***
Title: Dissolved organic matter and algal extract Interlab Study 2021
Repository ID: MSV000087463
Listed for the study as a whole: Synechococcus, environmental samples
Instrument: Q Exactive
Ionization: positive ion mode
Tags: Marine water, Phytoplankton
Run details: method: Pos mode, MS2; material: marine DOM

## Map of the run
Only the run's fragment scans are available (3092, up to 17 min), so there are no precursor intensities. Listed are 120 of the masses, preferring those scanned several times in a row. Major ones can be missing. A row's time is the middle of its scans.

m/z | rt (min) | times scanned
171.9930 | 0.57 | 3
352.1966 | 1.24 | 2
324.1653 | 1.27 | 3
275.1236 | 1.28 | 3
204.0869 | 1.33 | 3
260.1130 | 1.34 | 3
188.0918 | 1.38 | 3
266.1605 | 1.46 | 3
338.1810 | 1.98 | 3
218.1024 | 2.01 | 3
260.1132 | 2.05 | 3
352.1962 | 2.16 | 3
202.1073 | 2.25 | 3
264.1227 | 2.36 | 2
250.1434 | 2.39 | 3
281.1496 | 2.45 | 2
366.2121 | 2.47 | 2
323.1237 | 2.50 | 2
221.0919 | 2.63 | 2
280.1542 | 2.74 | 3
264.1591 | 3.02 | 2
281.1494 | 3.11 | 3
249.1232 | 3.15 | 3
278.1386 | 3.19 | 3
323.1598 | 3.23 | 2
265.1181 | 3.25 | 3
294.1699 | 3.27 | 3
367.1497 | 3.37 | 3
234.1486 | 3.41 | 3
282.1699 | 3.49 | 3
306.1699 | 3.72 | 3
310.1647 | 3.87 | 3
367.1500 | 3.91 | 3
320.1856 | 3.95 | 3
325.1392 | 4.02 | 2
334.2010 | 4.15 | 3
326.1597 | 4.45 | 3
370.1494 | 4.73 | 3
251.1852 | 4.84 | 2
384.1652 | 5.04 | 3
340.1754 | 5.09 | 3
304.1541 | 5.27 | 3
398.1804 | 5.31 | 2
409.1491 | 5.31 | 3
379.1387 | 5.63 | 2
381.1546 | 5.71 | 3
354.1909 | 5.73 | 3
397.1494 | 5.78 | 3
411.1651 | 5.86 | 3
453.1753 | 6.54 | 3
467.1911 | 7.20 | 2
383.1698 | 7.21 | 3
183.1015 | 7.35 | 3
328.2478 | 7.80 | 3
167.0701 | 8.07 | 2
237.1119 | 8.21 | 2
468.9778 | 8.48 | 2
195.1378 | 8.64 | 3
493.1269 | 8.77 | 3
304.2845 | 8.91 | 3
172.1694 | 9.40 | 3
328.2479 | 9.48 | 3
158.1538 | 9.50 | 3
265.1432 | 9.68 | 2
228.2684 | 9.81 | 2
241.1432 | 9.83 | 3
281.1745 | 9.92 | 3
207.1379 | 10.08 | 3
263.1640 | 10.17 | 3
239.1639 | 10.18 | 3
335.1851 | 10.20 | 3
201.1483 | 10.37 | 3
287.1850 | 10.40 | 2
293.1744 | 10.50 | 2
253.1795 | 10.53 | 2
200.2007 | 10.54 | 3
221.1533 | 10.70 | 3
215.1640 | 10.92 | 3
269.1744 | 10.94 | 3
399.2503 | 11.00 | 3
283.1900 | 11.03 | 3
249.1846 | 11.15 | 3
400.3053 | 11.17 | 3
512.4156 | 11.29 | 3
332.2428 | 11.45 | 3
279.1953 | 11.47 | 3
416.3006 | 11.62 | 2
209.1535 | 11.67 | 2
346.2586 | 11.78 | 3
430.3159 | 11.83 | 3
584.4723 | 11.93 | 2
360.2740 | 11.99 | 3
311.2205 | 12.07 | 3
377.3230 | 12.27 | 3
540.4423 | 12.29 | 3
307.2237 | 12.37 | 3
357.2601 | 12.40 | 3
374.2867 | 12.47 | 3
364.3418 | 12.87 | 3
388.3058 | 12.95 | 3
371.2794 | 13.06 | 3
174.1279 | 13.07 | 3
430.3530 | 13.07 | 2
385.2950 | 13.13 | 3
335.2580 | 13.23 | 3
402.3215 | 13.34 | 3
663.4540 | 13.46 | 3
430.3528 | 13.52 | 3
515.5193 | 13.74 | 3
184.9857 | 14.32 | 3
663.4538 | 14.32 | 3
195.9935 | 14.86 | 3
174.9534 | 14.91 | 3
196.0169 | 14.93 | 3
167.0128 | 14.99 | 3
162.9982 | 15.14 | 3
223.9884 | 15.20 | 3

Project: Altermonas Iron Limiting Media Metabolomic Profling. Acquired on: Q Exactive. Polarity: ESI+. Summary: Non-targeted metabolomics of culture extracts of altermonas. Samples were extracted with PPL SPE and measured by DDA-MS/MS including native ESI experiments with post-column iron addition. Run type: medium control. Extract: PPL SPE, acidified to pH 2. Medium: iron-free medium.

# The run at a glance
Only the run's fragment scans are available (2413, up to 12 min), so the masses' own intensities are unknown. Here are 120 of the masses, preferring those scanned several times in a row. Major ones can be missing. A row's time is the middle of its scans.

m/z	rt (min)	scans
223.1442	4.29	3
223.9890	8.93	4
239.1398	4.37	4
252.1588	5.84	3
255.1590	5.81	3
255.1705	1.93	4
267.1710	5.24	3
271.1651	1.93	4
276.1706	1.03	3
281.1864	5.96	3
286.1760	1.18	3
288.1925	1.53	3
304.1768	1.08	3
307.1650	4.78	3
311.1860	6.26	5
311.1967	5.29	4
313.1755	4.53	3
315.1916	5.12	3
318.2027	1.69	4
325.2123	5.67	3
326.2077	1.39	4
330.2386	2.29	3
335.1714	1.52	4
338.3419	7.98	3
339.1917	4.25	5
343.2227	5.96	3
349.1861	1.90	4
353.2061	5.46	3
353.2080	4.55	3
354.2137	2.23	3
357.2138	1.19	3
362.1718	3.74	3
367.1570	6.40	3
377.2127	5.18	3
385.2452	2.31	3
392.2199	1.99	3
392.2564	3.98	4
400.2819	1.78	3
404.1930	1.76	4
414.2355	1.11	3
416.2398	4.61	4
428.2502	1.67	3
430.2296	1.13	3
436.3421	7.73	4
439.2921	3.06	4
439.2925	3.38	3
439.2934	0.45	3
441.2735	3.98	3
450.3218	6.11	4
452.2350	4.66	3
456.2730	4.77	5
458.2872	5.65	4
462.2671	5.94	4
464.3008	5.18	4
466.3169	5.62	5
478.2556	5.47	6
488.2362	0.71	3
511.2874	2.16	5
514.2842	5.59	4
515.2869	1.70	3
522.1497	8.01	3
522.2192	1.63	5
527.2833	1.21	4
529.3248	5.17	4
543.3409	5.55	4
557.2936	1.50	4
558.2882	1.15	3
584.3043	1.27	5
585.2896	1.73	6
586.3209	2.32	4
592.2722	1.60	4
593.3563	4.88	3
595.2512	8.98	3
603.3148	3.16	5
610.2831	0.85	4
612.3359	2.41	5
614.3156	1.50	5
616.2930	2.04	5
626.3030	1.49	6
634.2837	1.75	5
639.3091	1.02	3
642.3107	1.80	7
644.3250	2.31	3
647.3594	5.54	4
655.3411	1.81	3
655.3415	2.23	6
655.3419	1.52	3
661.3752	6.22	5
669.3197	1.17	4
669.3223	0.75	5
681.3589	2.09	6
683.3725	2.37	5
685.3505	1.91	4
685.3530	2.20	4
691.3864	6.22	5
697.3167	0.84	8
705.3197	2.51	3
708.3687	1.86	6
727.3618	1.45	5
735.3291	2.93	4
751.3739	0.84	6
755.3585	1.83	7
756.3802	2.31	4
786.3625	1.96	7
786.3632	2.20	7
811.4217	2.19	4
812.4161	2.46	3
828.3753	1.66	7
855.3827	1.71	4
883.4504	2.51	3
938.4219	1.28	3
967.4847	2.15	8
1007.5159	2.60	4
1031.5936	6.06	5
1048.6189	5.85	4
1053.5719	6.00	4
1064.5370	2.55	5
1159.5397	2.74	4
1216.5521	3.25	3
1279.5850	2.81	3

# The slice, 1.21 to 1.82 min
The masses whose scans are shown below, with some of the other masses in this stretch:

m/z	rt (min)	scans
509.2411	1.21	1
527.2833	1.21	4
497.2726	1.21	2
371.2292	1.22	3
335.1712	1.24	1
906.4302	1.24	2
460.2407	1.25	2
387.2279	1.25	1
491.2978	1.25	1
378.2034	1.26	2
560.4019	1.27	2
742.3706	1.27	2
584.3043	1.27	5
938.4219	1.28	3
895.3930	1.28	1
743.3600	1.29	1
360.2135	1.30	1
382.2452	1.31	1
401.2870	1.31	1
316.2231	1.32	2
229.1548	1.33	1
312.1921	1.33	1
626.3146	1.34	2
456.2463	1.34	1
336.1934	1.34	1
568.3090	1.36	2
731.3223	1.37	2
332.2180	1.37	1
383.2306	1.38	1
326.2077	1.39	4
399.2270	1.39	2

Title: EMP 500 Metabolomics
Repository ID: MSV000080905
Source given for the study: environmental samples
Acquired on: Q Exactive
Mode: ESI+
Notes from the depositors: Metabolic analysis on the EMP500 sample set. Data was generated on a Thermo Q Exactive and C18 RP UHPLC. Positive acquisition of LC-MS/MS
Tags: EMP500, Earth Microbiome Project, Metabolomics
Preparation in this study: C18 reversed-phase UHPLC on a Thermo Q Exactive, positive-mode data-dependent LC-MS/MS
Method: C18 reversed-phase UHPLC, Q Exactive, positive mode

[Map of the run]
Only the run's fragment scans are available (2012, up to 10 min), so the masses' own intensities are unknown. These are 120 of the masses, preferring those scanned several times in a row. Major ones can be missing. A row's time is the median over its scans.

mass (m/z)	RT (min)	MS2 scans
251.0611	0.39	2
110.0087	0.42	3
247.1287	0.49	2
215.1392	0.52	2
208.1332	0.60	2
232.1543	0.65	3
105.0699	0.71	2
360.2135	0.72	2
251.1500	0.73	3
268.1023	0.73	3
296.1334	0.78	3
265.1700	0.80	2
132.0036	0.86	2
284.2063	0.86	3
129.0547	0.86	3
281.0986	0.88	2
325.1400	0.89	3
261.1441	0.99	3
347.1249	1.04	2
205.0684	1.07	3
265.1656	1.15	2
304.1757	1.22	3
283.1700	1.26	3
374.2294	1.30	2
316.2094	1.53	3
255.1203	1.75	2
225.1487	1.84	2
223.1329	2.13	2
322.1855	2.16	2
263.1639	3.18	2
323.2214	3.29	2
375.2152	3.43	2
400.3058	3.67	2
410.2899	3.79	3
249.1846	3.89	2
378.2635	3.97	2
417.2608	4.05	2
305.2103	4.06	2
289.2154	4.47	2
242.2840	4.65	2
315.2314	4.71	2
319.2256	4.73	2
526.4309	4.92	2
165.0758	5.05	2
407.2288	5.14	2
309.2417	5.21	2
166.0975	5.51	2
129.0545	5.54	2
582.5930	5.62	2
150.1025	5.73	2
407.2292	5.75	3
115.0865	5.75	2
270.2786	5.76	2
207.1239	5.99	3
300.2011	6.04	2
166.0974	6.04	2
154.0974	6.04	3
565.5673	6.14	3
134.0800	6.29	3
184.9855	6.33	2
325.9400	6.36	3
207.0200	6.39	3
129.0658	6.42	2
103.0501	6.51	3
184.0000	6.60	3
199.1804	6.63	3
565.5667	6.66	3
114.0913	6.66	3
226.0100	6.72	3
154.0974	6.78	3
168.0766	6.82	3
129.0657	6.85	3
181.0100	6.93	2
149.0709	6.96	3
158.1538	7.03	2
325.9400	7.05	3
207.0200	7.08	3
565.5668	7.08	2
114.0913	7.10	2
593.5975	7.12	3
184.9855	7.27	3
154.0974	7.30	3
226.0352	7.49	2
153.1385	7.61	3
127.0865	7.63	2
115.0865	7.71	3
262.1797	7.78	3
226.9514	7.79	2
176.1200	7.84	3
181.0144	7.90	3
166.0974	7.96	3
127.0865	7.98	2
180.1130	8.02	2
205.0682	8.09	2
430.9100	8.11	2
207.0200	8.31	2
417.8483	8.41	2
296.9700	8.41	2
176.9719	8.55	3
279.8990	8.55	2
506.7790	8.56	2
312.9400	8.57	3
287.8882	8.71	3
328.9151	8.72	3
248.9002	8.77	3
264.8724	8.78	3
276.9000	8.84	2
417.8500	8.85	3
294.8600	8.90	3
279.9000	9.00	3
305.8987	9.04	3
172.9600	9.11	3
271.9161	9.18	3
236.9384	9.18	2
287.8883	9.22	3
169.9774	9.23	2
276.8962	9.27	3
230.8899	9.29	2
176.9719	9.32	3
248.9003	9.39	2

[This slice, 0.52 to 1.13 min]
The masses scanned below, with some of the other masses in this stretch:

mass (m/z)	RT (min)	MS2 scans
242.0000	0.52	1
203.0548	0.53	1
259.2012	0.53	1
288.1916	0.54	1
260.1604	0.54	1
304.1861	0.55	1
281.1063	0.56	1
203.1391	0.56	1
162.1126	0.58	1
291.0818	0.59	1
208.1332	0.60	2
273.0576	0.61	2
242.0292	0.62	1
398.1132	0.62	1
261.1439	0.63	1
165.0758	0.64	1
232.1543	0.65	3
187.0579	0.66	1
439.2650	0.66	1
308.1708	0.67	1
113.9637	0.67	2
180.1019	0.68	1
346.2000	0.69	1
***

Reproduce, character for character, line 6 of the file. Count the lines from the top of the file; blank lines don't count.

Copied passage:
Tags: Marine water, Phytoplankton